I have fought the good fight, I have finished the race, I have kept the faith. – 2 Timothy 4:7 (NIV)
Last week, I began a three-part series called “The Deathbed Perspective.”
If you missed last week’s blog, let me briefly explain: The apostle Paul wrote his second letter to the young pastor Timothy from a deathbed perspective. He was in his last days on earth and penned the words we’re focusing on in this series: “I have fought the good fight, I have finished the race, I have kept the faith” (2 Timothy 4:7).
But those aren’t just words to die by—they’re words to live by.
This week we’re going to look at the second part of that verse: I HAVE FINISHED THE RACE.
I’ve always admired runners for their coordination and grace, which I never possessed, even when I was young and much lighter. Although I don’t run, I do understand what Paul is referring to and why he compares living the life of faith to running a race.
The writer of the letter to the Hebrews best describes how to run this race in chapter 12, verses 1–3.
First, “throw off everything that hinders,” or, as the New Living Translation phrases it, “strip off everything that slows us down.” Ever try to run with a pack on your back? Or with clunky boots instead of running shoes? Sin hinders. Sin trips us up midstride. Unforgiveness, holding grudges, anger, jealousy, envy, resentment, pride, being judgmental . . . the list goes on. Each unconfessed sin is like a rock in a pack on your back. So confess it to God, ask forgiveness, ask Him to pluck from your heart and mind, and fling it off!
Second, “run with perseverance.” Remember, the race we run is not a sprint—it’s a marathon. To persevere, we need fortitude—strength, courage, resilience, stamina, grit, determination, and endurance. At the start of a race, these qualities are in abundant supply, but as we run, they dwindle. When the race of life is getting too much for me, I’ve learned I can slow my pace or stop and rest a while. Sometimes we need that time to lie down in green pastures, beside quiet waters, to restore our souls (Psalm 23:2, 3). Replenishing that which was spent in the run is a good idea, too. Runners feed their bodies carbohydrates to give them energy. Spiritually, we feed ourselves on God’s Word—His promises—and reminders of how He’s come through for us in the past.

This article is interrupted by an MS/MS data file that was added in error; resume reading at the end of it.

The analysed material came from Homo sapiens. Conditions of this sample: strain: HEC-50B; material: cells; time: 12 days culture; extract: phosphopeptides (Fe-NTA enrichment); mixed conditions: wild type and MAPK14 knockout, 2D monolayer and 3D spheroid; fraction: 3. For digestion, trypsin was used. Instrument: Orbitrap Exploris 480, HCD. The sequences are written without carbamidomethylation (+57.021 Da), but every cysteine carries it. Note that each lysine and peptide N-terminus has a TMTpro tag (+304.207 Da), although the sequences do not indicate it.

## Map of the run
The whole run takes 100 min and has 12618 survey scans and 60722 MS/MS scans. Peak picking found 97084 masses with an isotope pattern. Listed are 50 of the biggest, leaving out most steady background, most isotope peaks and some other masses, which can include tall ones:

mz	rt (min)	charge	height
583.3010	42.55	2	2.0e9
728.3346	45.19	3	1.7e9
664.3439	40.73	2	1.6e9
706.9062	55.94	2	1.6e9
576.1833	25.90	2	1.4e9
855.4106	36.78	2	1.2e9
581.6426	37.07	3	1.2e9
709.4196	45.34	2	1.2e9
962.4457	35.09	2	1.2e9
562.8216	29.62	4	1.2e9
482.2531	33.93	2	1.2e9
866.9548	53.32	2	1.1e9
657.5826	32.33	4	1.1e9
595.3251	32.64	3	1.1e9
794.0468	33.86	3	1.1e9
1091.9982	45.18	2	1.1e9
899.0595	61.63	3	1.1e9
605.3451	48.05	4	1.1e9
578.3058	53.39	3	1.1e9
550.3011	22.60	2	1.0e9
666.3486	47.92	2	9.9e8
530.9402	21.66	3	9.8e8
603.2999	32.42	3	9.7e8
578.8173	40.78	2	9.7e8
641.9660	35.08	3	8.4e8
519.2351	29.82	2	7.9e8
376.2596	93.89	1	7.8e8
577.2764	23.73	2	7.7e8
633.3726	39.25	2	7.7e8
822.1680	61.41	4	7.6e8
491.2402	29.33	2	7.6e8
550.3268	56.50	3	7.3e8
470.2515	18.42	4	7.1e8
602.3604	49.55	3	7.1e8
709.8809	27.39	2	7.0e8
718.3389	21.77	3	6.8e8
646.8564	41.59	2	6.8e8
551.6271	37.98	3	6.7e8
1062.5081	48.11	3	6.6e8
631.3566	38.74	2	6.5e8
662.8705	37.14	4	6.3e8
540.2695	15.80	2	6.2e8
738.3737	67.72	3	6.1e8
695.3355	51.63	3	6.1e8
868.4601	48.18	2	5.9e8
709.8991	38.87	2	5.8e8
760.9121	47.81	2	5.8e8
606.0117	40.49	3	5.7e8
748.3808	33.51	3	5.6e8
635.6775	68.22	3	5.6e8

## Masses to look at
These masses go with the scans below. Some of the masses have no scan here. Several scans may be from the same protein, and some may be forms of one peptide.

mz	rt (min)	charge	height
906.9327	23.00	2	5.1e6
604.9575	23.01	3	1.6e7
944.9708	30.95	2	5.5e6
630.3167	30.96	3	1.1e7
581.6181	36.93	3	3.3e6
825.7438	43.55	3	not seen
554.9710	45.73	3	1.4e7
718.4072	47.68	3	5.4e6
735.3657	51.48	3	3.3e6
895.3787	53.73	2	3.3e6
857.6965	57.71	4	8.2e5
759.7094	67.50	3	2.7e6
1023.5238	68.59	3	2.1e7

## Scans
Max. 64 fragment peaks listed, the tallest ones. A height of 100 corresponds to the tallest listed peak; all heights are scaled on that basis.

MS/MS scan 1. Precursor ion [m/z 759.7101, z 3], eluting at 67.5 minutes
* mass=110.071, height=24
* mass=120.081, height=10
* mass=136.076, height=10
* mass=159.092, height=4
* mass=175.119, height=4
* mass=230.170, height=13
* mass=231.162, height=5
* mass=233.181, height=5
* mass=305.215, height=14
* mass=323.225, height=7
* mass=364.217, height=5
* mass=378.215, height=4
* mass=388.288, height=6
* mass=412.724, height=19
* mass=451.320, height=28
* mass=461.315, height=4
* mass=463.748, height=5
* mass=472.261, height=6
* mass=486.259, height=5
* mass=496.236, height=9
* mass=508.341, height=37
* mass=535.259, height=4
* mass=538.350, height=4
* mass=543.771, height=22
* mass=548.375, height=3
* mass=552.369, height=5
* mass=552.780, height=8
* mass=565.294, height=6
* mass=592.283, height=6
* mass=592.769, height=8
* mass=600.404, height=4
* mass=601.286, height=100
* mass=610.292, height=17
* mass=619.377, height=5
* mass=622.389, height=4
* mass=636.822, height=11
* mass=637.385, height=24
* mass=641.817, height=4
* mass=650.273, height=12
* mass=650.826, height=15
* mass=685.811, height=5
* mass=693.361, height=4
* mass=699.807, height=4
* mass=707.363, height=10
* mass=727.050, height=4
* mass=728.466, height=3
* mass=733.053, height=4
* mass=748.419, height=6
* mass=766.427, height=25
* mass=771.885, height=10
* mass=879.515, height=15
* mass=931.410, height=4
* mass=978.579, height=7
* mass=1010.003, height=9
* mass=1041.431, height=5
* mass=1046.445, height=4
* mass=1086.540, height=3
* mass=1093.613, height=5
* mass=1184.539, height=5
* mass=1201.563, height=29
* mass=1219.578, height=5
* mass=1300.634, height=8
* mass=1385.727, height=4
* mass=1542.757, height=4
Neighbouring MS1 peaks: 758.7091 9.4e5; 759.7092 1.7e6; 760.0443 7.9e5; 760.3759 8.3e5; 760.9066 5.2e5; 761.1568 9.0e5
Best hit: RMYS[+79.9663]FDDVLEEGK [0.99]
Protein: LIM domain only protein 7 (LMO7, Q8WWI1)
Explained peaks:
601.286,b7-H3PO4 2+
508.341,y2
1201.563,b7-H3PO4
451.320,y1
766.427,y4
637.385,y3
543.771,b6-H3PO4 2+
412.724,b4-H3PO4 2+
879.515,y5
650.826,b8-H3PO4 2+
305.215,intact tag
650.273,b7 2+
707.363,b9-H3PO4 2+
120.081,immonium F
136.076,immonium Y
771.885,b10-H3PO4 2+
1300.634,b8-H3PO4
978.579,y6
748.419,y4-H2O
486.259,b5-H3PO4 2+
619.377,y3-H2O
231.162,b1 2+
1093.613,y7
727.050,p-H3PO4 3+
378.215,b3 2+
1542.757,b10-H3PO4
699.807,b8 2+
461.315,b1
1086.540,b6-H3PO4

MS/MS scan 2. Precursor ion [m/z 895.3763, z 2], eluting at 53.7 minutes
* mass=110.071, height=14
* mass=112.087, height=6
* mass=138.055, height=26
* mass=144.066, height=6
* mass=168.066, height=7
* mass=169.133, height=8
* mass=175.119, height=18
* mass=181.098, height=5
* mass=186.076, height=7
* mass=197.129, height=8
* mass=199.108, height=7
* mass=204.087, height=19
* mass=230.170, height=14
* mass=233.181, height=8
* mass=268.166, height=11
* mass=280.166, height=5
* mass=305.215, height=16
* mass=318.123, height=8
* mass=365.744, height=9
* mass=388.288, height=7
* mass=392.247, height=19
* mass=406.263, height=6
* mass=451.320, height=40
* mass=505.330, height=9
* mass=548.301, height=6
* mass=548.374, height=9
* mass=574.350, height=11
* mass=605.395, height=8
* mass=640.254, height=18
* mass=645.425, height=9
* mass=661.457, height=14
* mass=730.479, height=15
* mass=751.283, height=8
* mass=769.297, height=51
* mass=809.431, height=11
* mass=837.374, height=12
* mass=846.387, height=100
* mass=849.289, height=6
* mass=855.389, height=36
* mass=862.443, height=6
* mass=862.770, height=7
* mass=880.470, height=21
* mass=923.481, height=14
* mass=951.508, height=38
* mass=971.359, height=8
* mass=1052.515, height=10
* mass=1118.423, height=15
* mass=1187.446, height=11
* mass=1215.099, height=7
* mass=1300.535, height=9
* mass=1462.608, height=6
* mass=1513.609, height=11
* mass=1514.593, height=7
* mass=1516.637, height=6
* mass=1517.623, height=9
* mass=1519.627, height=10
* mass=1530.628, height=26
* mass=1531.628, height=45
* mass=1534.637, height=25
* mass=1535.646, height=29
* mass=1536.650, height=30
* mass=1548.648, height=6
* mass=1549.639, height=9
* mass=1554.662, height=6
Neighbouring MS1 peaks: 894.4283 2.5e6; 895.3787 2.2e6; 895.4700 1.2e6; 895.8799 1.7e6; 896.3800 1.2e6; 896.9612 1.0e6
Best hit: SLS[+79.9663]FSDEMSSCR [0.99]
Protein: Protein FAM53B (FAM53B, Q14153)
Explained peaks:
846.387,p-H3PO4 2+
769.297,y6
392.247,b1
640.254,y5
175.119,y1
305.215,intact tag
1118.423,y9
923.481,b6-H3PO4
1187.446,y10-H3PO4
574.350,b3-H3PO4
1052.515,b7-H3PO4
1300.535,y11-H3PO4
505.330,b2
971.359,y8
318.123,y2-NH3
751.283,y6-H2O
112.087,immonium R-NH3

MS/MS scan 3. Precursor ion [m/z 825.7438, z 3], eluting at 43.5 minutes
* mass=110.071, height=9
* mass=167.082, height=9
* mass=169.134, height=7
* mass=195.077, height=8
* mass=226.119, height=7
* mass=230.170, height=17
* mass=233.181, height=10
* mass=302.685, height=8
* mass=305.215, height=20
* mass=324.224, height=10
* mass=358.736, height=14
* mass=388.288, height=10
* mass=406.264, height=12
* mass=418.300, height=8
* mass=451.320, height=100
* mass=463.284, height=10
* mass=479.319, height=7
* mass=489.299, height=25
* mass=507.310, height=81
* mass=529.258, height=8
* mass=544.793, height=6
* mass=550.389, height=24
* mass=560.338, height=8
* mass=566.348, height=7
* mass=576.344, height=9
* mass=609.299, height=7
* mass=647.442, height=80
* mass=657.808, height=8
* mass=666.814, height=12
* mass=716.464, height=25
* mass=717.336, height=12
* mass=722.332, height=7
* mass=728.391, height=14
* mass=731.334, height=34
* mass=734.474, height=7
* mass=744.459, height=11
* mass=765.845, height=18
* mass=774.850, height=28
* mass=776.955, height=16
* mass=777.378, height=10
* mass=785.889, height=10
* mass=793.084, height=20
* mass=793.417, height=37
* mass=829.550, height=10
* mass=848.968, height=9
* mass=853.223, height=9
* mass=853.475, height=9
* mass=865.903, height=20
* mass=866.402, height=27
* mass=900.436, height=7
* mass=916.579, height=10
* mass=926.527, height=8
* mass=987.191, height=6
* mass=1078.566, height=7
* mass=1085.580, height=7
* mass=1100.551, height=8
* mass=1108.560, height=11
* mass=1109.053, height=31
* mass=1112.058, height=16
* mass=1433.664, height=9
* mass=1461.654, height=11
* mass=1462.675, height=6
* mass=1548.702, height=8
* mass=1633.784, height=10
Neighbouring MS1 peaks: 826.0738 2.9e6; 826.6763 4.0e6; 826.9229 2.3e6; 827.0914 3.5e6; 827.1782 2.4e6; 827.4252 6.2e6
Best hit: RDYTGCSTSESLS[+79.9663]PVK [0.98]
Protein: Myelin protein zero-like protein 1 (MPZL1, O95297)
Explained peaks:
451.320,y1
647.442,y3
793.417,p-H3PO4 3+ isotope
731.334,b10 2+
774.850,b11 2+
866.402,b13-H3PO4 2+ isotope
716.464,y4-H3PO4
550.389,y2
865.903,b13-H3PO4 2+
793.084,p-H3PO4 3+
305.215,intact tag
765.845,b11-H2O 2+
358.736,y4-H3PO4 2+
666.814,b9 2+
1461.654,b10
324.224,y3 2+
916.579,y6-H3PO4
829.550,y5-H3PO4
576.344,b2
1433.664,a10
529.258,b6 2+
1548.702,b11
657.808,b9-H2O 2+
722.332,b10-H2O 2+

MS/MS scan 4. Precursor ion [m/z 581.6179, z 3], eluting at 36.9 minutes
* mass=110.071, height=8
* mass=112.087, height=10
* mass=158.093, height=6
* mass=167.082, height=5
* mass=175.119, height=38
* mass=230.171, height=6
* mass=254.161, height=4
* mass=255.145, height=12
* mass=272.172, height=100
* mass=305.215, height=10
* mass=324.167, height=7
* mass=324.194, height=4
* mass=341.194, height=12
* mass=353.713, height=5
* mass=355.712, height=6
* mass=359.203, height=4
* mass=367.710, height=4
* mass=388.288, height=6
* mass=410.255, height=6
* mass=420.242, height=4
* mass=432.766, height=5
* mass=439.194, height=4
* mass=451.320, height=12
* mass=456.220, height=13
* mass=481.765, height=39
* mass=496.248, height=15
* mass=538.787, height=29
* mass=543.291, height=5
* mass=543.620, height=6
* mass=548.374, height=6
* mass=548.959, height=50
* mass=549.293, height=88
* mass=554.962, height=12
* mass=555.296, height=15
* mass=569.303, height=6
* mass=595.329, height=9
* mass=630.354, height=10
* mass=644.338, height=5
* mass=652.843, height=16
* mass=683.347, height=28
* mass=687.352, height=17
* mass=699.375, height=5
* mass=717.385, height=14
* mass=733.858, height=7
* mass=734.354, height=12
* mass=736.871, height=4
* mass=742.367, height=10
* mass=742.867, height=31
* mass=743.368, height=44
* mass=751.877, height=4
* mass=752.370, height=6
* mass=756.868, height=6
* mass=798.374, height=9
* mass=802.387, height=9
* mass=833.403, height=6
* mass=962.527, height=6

The third way we persist in the race is to keep our eyes on the finish line: “Let us fix our eyes on Jesus, the author and perfecter of our faith.” While I’ve never run a race, I have hiked a mile up a mountain and another mile down (neither was easy, believe me). Toward the end, every muscle in my body screamed with fatigue. Every pore oozed sweat. I just wanted my husband to pick me up and carry me the rest of the way. I finished the hike by putting one aching foot in front of the other and imagining my reward when I got back to the camper—a long, hot shower, clean clothes, and a soft seat by the campfire (with a good book).
For the joy at His finish line—the salvation of our souls—Jesus endured the cross and was given a throne of honor in heaven. I haven’t endured such shame and pain as He did. Few in this life of faith will. But the joy we have waiting for us at the finish line, is “exceedingly abundantly above all we can ask or imagine (Ephesians 3:20).
So keep your eyes on the prize, pilgrim, put one foot in front of the other. Someday you’ll reach the finish line and rejoice.
Dear God, give me the strength, courage, and fortitude I need to run the race of life. Amen.
NOTE: Next week, we’ll look at the third part of that verse: “I have kept the faith.”